Indeed, there is nothing here that is inconsistent with the assertions of Lakoff and Johnson in part 4, though it may not be quite the interpretation they intended. I believe that if we begin to look at not only paranormal experiences, but consciousness itself, within the framework advocated by Carter, we may begin to find answers to questions that have kept many of us up late at night.

In terms of whether psi abilities are evident of future evolutionary development in humanity, I can only say “maybe.” I bring this up not only because of the much hyped “Indigo/Crystal/Rainbow Chilrden,” but also due to a recent reading of Michael Murphy’s book The Future of the Body, an intriguing survey of extraordinary human ability and experience.  As I discussed earlier, I am hesitant to embrace the view that these abilities are “new” or evidence of some sort of human teleological evolution. There have simply been too many cases documented throughout history of psi experiences and extraordinary human abilities. These abilities would appear to be nothing new, and may be inherent human capabilities that have long gone undeveloped (especially in light of social pressure, as hinted at by the DSM). It is difficult to ascertain this with the culture-specific interpretations of some of these events/abilities as advocated by the DSM. While it is admirable that the American Psychiatric Association wishes to embrace cultural sensitivity, in some respects these abilities and experiences need to be assessed not only within a cultural context, but beyond a cultural context. This is the only way I see possible to arrive at some sort of definitive truth.

If we can look beyond cultural norms in terms of what is deemed “pathological” (while obviously not negating all pathology, as I would like to reiterate, I do not for a moment deny that mental illness unfortunately exists), we can not only foster a true sense of inquiry, but create a context in which both psi and consciousness can be studied and explored.

Finally, one area of possible future research that I find promising is the with the phenomenon known as “biophotons.” Jeremy Narby, in his book The Cosmic Serpent: DNA and the Origins of Knowledge (1999), cites research indicating that not only does DNA emit photons (which are electromagnetic – perhaps interesting in terms of Persinger’s research and the idea of “electromagnetic signature” that I postulated earlier), but that “all living beings emit photons at a rate of up to approximately 100 units per second and per square centimeter of surface area” (pp. 125-126).  This becomes even more interesting when coupled with ideas of quantum entanglement and non-locality. In The Future of the Body (1992), Michael Murphy speaks of several instances, both recent and historical, of people being able to perceive what he terms “luminosities” – lights passing between people and within one’s own mind. This adds an entirely new spin to the idea of “enlightenment”, let alone spiritual traditions such as the Kabbalah and Ishraqiya, a form of Sufism based on a mystical view of light. How do biophotons relate to consciousness? Might they play a part in explaining Libet’s Delay, and precognition?  Both of those will be the subjects of future posts.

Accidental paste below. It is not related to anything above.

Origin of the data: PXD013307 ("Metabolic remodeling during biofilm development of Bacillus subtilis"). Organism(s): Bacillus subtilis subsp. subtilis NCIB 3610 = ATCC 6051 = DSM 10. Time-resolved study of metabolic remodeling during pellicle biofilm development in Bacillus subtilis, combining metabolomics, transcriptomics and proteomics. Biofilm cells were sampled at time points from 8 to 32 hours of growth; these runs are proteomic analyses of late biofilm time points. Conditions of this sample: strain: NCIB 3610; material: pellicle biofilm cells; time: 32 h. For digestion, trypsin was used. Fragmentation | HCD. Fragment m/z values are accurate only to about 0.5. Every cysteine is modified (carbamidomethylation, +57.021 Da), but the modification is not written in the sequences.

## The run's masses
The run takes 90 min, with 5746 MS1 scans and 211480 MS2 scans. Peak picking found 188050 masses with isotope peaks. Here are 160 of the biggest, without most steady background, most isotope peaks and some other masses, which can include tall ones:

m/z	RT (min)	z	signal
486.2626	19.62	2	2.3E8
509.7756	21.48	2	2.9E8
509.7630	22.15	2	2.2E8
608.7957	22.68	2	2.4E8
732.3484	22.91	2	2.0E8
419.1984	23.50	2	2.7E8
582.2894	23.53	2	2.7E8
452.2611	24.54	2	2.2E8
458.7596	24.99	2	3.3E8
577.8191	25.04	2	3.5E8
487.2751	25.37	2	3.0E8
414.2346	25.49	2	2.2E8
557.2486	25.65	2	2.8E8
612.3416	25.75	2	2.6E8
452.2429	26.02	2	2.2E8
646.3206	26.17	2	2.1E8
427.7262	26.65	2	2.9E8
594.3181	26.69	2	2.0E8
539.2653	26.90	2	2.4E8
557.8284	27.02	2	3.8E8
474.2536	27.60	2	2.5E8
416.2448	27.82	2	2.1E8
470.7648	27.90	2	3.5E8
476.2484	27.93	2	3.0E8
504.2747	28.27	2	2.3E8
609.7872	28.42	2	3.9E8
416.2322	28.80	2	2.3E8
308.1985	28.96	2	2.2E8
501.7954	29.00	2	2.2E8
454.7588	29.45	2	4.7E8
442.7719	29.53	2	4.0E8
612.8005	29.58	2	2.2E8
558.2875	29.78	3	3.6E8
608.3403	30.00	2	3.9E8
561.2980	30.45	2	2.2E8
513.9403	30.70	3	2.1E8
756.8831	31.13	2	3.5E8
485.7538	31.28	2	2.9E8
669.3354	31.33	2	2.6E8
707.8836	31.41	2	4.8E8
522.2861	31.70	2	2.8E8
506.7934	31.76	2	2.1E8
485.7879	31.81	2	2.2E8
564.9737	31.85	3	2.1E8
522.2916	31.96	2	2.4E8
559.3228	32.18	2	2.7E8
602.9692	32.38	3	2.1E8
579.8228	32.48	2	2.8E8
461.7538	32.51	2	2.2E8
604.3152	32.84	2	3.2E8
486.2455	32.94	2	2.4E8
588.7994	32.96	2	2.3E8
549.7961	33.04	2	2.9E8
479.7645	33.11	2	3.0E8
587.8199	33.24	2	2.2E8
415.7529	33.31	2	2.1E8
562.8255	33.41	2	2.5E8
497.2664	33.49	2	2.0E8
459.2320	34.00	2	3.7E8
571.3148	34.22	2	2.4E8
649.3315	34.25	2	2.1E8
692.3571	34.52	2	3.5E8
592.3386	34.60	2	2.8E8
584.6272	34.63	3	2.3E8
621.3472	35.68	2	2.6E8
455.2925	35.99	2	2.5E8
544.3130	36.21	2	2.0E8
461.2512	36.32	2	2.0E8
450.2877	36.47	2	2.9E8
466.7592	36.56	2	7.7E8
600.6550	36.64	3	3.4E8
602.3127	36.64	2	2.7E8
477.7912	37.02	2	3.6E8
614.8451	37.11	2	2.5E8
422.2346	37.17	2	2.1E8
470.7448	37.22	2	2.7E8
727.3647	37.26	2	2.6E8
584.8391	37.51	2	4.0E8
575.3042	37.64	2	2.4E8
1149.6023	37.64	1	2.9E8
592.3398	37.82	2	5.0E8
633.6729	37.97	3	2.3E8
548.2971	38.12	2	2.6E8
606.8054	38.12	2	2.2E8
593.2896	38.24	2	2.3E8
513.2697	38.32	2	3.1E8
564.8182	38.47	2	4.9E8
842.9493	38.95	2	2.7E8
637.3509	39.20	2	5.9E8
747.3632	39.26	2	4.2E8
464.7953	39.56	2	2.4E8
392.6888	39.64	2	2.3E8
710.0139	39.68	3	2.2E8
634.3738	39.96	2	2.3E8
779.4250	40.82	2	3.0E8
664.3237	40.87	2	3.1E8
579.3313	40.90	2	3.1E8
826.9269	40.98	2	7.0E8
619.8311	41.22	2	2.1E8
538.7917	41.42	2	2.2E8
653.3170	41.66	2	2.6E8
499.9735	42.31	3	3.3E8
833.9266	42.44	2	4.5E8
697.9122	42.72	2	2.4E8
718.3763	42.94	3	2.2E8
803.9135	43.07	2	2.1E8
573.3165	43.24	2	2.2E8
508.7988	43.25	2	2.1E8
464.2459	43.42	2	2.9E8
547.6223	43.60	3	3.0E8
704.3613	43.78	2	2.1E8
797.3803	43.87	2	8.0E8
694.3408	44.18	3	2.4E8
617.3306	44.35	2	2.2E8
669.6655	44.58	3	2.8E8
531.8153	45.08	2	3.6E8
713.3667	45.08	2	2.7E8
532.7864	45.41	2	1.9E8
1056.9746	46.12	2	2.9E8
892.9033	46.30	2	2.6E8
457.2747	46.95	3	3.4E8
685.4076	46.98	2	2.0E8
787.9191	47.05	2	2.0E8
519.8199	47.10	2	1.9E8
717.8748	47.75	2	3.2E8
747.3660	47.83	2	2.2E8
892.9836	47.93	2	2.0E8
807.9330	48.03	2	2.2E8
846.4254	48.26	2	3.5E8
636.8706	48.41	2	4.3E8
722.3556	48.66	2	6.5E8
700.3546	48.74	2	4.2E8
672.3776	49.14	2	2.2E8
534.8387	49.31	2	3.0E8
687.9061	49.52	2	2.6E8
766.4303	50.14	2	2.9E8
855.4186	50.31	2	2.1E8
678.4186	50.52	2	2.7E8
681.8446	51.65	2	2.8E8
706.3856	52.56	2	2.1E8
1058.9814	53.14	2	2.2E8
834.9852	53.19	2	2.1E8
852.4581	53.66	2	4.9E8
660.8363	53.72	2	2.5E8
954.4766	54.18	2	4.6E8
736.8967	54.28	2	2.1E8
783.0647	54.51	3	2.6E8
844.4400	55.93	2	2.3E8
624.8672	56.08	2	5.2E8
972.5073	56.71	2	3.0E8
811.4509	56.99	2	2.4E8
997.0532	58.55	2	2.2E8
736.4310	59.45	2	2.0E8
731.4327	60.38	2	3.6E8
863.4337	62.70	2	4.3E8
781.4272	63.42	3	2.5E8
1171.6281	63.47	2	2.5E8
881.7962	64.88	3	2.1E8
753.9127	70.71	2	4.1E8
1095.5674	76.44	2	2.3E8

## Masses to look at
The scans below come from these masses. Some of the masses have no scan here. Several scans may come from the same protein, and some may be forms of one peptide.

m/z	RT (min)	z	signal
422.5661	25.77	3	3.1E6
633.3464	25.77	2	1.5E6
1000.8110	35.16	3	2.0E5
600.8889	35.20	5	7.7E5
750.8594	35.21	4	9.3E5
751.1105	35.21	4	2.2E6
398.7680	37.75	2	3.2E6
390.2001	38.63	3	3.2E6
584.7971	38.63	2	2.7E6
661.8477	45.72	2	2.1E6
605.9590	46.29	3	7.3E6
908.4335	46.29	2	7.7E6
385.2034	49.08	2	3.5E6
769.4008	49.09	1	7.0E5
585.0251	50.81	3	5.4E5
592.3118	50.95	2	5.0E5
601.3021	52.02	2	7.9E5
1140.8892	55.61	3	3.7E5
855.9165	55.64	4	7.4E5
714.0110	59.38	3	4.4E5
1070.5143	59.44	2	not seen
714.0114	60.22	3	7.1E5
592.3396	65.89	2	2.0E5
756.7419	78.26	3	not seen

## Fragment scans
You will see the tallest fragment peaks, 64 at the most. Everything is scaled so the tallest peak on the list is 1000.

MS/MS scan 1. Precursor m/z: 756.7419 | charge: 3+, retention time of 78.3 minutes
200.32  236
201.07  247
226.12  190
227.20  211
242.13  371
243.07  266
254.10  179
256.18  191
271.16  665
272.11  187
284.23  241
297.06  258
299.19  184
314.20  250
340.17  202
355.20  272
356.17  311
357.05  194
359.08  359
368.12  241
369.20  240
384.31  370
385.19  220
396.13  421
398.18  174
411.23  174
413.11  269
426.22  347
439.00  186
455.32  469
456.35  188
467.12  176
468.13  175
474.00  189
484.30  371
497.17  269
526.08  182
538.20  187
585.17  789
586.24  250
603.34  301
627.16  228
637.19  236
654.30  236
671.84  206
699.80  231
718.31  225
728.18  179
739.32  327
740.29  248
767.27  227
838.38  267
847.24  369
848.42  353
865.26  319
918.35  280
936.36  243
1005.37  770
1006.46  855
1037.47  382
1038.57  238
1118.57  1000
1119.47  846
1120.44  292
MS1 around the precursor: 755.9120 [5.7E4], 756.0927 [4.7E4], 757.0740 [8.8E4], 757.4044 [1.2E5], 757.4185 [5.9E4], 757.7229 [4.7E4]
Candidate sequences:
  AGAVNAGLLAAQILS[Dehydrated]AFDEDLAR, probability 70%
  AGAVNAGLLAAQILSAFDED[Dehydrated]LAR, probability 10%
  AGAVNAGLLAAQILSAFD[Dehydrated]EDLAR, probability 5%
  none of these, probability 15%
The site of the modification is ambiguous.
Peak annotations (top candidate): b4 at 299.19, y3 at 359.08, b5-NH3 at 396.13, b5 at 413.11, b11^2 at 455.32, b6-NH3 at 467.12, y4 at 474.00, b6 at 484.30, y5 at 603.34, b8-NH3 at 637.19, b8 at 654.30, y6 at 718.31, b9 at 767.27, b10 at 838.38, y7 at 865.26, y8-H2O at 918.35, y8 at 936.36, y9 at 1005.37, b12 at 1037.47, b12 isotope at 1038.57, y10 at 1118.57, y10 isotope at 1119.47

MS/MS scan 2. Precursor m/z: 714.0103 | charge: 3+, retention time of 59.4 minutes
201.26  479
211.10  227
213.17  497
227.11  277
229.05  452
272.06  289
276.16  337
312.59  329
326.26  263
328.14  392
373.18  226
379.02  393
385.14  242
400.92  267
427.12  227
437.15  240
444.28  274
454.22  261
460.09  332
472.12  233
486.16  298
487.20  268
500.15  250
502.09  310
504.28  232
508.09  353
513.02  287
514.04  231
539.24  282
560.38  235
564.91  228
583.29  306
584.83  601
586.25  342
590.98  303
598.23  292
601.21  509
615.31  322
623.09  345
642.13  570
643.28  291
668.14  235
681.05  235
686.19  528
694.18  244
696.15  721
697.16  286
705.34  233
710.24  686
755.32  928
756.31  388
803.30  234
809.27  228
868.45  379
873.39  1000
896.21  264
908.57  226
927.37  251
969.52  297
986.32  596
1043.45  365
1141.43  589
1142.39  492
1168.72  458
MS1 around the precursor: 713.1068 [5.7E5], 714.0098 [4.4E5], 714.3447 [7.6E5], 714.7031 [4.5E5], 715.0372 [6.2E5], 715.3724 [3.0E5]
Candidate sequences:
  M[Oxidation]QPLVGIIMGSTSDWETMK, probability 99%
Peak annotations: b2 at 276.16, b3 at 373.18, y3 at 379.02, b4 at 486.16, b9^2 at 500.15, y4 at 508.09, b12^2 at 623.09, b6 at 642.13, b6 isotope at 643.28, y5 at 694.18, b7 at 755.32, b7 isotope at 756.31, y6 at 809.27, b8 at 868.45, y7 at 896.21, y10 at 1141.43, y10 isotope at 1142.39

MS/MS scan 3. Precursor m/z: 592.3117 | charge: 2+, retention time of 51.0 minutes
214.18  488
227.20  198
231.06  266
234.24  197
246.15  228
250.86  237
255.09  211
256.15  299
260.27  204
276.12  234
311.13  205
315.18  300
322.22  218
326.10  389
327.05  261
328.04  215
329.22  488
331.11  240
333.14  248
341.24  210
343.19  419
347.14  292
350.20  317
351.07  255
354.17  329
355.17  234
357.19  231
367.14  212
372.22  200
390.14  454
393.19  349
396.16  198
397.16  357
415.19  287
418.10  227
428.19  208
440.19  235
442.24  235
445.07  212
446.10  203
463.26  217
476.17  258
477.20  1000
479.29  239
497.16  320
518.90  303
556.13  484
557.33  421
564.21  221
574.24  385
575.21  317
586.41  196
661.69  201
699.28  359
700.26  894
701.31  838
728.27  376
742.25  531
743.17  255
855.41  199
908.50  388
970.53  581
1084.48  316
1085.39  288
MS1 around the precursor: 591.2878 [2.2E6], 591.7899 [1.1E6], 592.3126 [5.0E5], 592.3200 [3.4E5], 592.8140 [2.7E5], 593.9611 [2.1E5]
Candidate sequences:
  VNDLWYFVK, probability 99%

In dealing with phenomena such as psi or belief in psi, it becomes too easy to equate it with “magical thinking” or delusion. If we can learn how to accurately assess paranormal experiences and psi abilities, we can learn from them not only on their own merits, but use this knowledge to unravel the mysteries of consciousness itself. This path will require an intricate framework, and a lot of trial and error. Mistakes will be made. Ultimately, however, I believe the rewards will be worth it.

 


 

Sources:

  • Carter, Chris. (2006). Does Consciousness Depend on the Brain? Retrieved September 6, 2006 from http://survivalafterdath.org/articles/carter/consciousness.htm. Now available here.
  • Murphy, Michael. (1992). The Future of the Body: Explorations into the Further Evolution of Human Nature. Los Angeles: Targer.
  • Narby, Jeremy. (1999). The Cosmic Serpent: DNA and the Origins of Knowledge. New York: Tarcher/Putnam.